The Armory Show of 1913, in New York City, was the first publicly accepted display of modern art in the United States. A crucial energy behind the creation of the show was painter Arthur Bowen Davies.
He was born in 1862, and studied at the Art Institute of Chicago when he was in his twenties. Within only a few years he had relocated to New York City and was professionally exhibiting his works.
He traveled widely during his career, painting in the Sierra Mountains of California, the landscapes of Mexico, visited Holland, Paris, London and Florence. He was particularly fond of the Dutch realist painters, but never adhered strictly to their style.
He was well known for his ethereal treatment of the female form, as well as his landscape work. While his style would display elements of Symbolism and the Ash Can School of Robert Henri, he would eventually transform himself into a Tonalist and then a Cubist. His focus, whatever the style, was depicting the figure in an overall feeling of lightness, which placed him outside of any single style or genre of his era.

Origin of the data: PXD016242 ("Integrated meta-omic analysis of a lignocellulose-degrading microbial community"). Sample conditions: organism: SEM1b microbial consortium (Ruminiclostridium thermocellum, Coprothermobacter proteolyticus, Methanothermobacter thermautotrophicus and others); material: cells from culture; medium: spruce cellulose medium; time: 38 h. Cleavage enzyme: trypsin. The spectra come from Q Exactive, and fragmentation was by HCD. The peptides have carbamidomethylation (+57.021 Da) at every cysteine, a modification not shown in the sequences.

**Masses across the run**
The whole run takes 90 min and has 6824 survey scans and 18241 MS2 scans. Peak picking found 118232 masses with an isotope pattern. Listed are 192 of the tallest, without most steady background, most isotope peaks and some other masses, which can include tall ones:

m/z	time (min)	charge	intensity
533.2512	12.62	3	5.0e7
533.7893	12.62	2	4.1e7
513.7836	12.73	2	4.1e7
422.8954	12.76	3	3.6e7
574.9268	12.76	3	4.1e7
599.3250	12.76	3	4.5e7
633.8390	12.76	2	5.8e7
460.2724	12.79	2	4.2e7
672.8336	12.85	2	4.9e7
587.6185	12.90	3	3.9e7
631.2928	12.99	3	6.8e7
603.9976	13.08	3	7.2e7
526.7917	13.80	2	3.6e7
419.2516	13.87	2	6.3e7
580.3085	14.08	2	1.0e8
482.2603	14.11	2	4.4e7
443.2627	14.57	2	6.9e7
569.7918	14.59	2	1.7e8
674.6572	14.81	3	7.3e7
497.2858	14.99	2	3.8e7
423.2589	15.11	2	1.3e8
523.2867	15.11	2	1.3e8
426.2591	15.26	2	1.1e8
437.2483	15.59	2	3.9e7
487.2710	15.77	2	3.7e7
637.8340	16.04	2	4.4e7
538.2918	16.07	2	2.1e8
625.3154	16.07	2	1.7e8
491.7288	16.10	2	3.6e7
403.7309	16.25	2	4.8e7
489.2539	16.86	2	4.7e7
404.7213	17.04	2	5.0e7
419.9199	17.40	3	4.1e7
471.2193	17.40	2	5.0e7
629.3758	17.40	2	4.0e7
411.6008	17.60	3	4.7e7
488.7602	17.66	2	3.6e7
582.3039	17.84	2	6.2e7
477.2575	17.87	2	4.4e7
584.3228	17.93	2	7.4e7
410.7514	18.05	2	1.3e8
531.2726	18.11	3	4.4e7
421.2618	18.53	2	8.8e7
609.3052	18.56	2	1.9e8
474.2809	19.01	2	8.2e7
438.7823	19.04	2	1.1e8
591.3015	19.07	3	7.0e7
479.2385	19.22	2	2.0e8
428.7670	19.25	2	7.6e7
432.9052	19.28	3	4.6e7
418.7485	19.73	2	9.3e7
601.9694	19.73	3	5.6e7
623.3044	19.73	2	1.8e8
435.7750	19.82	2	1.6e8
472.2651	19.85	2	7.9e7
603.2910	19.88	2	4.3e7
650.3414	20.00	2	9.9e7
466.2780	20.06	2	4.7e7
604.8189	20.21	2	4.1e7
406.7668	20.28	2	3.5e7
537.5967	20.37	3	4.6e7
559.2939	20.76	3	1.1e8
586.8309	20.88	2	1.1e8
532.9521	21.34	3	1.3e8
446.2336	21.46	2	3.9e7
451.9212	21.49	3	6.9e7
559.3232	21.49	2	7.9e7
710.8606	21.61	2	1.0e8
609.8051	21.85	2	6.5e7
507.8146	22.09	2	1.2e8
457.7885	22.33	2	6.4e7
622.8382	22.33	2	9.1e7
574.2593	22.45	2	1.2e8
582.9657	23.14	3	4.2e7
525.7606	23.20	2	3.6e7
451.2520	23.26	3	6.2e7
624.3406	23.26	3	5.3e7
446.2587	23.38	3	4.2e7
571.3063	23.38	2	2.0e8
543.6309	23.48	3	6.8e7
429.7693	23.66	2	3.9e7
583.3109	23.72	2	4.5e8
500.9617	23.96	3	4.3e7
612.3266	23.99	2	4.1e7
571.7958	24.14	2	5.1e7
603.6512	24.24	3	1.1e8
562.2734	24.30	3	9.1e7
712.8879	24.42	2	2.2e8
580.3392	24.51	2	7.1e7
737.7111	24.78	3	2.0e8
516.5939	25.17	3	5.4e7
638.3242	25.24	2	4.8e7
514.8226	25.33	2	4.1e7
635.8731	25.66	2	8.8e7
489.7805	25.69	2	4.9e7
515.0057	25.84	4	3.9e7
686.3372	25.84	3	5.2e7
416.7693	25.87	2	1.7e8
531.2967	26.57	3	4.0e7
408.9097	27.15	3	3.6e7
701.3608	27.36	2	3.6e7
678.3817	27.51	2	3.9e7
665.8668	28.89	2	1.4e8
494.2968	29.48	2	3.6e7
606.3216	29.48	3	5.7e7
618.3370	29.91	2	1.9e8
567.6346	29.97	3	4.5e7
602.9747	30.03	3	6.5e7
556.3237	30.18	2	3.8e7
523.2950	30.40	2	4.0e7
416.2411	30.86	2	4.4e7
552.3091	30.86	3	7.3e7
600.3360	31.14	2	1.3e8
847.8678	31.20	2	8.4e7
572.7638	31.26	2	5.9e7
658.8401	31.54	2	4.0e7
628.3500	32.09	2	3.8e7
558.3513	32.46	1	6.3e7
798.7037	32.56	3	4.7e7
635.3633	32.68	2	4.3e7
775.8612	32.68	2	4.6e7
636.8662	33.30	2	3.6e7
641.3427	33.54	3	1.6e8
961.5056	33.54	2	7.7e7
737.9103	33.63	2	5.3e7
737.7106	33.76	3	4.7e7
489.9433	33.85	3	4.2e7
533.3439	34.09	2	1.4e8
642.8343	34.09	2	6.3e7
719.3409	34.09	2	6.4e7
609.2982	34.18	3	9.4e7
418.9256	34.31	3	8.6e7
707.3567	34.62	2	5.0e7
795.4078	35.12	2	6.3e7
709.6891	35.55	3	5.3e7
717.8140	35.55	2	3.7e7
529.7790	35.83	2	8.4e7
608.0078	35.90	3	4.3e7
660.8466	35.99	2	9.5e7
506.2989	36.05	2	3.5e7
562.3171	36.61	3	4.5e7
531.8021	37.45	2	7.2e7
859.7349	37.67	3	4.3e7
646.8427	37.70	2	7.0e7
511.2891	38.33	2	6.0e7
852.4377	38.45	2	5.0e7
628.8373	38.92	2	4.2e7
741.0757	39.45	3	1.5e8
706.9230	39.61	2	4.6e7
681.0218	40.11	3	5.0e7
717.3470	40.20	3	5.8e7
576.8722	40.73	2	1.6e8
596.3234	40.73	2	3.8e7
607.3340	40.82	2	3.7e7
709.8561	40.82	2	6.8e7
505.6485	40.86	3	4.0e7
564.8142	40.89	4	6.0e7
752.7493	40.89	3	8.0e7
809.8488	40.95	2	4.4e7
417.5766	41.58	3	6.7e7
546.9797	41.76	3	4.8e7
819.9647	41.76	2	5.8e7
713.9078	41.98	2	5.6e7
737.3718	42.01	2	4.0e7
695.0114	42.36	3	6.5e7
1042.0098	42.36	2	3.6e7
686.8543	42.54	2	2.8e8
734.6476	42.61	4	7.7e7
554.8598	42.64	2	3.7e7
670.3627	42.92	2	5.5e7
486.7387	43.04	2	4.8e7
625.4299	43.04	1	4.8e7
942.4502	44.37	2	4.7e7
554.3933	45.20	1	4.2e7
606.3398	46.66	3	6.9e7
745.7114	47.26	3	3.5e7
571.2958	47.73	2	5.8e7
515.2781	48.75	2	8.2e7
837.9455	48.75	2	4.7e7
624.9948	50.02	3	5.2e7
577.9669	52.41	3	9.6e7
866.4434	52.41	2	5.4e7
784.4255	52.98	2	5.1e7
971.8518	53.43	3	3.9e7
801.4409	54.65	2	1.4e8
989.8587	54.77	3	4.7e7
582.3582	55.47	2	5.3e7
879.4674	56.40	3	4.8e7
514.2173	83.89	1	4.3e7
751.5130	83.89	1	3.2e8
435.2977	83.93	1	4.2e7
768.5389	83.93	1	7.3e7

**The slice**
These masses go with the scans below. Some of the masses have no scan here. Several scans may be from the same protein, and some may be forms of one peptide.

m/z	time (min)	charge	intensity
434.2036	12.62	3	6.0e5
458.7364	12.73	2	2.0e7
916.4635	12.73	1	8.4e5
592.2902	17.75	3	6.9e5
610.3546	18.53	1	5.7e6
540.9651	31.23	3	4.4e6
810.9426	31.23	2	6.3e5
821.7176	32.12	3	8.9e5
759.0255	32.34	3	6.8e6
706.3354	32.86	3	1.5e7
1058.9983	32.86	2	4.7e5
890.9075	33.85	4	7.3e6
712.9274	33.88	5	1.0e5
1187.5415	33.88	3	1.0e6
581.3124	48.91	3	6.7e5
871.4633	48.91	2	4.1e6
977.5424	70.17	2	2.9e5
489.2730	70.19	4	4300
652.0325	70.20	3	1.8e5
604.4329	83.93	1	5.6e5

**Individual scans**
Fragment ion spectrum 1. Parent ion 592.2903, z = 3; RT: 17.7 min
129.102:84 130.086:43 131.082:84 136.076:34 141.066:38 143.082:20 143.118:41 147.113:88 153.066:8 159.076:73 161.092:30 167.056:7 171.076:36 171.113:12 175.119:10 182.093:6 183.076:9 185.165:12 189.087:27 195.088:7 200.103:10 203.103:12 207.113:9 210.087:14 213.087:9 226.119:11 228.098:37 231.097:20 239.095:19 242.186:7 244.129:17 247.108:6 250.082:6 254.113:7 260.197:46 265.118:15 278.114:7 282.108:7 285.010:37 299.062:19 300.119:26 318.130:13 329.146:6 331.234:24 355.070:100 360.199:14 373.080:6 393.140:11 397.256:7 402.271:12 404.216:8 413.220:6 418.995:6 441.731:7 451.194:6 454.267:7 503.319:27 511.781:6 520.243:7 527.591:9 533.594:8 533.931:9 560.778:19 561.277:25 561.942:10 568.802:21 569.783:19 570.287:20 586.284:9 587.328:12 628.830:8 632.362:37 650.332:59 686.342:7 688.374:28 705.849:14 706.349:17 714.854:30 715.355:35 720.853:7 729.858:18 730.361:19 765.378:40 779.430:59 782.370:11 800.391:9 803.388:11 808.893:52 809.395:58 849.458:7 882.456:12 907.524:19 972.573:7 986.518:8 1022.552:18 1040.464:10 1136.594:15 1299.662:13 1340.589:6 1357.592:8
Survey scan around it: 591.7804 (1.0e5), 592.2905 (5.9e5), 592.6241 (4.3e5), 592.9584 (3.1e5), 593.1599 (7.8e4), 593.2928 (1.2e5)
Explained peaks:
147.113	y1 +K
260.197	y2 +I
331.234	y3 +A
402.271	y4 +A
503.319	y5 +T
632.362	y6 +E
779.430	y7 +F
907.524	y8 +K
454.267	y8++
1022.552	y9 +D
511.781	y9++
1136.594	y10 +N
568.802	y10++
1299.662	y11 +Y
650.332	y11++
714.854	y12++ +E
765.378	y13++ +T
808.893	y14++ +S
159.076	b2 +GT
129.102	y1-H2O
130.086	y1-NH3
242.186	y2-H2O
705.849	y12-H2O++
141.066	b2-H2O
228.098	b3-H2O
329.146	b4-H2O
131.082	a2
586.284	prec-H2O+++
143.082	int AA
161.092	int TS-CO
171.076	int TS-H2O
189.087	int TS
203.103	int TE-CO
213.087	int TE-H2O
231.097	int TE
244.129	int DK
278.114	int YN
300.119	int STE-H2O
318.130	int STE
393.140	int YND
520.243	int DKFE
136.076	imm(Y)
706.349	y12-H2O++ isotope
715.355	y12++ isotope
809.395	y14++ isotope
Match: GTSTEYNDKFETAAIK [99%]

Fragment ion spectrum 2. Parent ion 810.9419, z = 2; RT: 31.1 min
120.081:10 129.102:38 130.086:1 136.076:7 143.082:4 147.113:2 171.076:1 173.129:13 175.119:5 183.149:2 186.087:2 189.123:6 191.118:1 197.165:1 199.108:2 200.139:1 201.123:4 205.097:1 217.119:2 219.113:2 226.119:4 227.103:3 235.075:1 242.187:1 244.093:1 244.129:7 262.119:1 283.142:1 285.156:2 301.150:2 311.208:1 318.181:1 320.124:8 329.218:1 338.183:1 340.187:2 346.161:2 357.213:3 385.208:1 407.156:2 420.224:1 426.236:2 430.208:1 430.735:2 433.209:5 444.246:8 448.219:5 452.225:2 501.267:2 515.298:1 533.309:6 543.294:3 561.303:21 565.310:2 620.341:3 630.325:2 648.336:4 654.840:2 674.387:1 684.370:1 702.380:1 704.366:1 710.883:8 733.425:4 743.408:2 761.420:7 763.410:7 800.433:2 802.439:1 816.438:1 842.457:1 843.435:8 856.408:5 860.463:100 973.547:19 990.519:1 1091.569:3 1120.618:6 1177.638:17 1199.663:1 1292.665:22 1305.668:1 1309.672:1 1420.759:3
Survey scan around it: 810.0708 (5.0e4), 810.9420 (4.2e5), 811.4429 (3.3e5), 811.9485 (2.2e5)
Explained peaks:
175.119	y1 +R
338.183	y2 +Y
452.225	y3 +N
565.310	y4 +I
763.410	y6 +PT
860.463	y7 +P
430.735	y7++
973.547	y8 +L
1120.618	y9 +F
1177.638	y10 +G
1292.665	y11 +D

He was a member of "The Eight" who staged their own show at the Macbeth Gallery in 1908, as a protest against the National Academy of Design's conservative and restrictive tastes. He became a deeply respected member of the modern arts movement, and his works were popularly collected.
In the 1880s he had begun to experiment with printmaking, and turned his attention to it late in his career. Between 1916 and 1928, the year of his death, he had completed more than two hundred works in this format.
His works are in dozens of museum collections including the Smithsonian Museum in Washington, D.C. and Musees Nationaux Paris.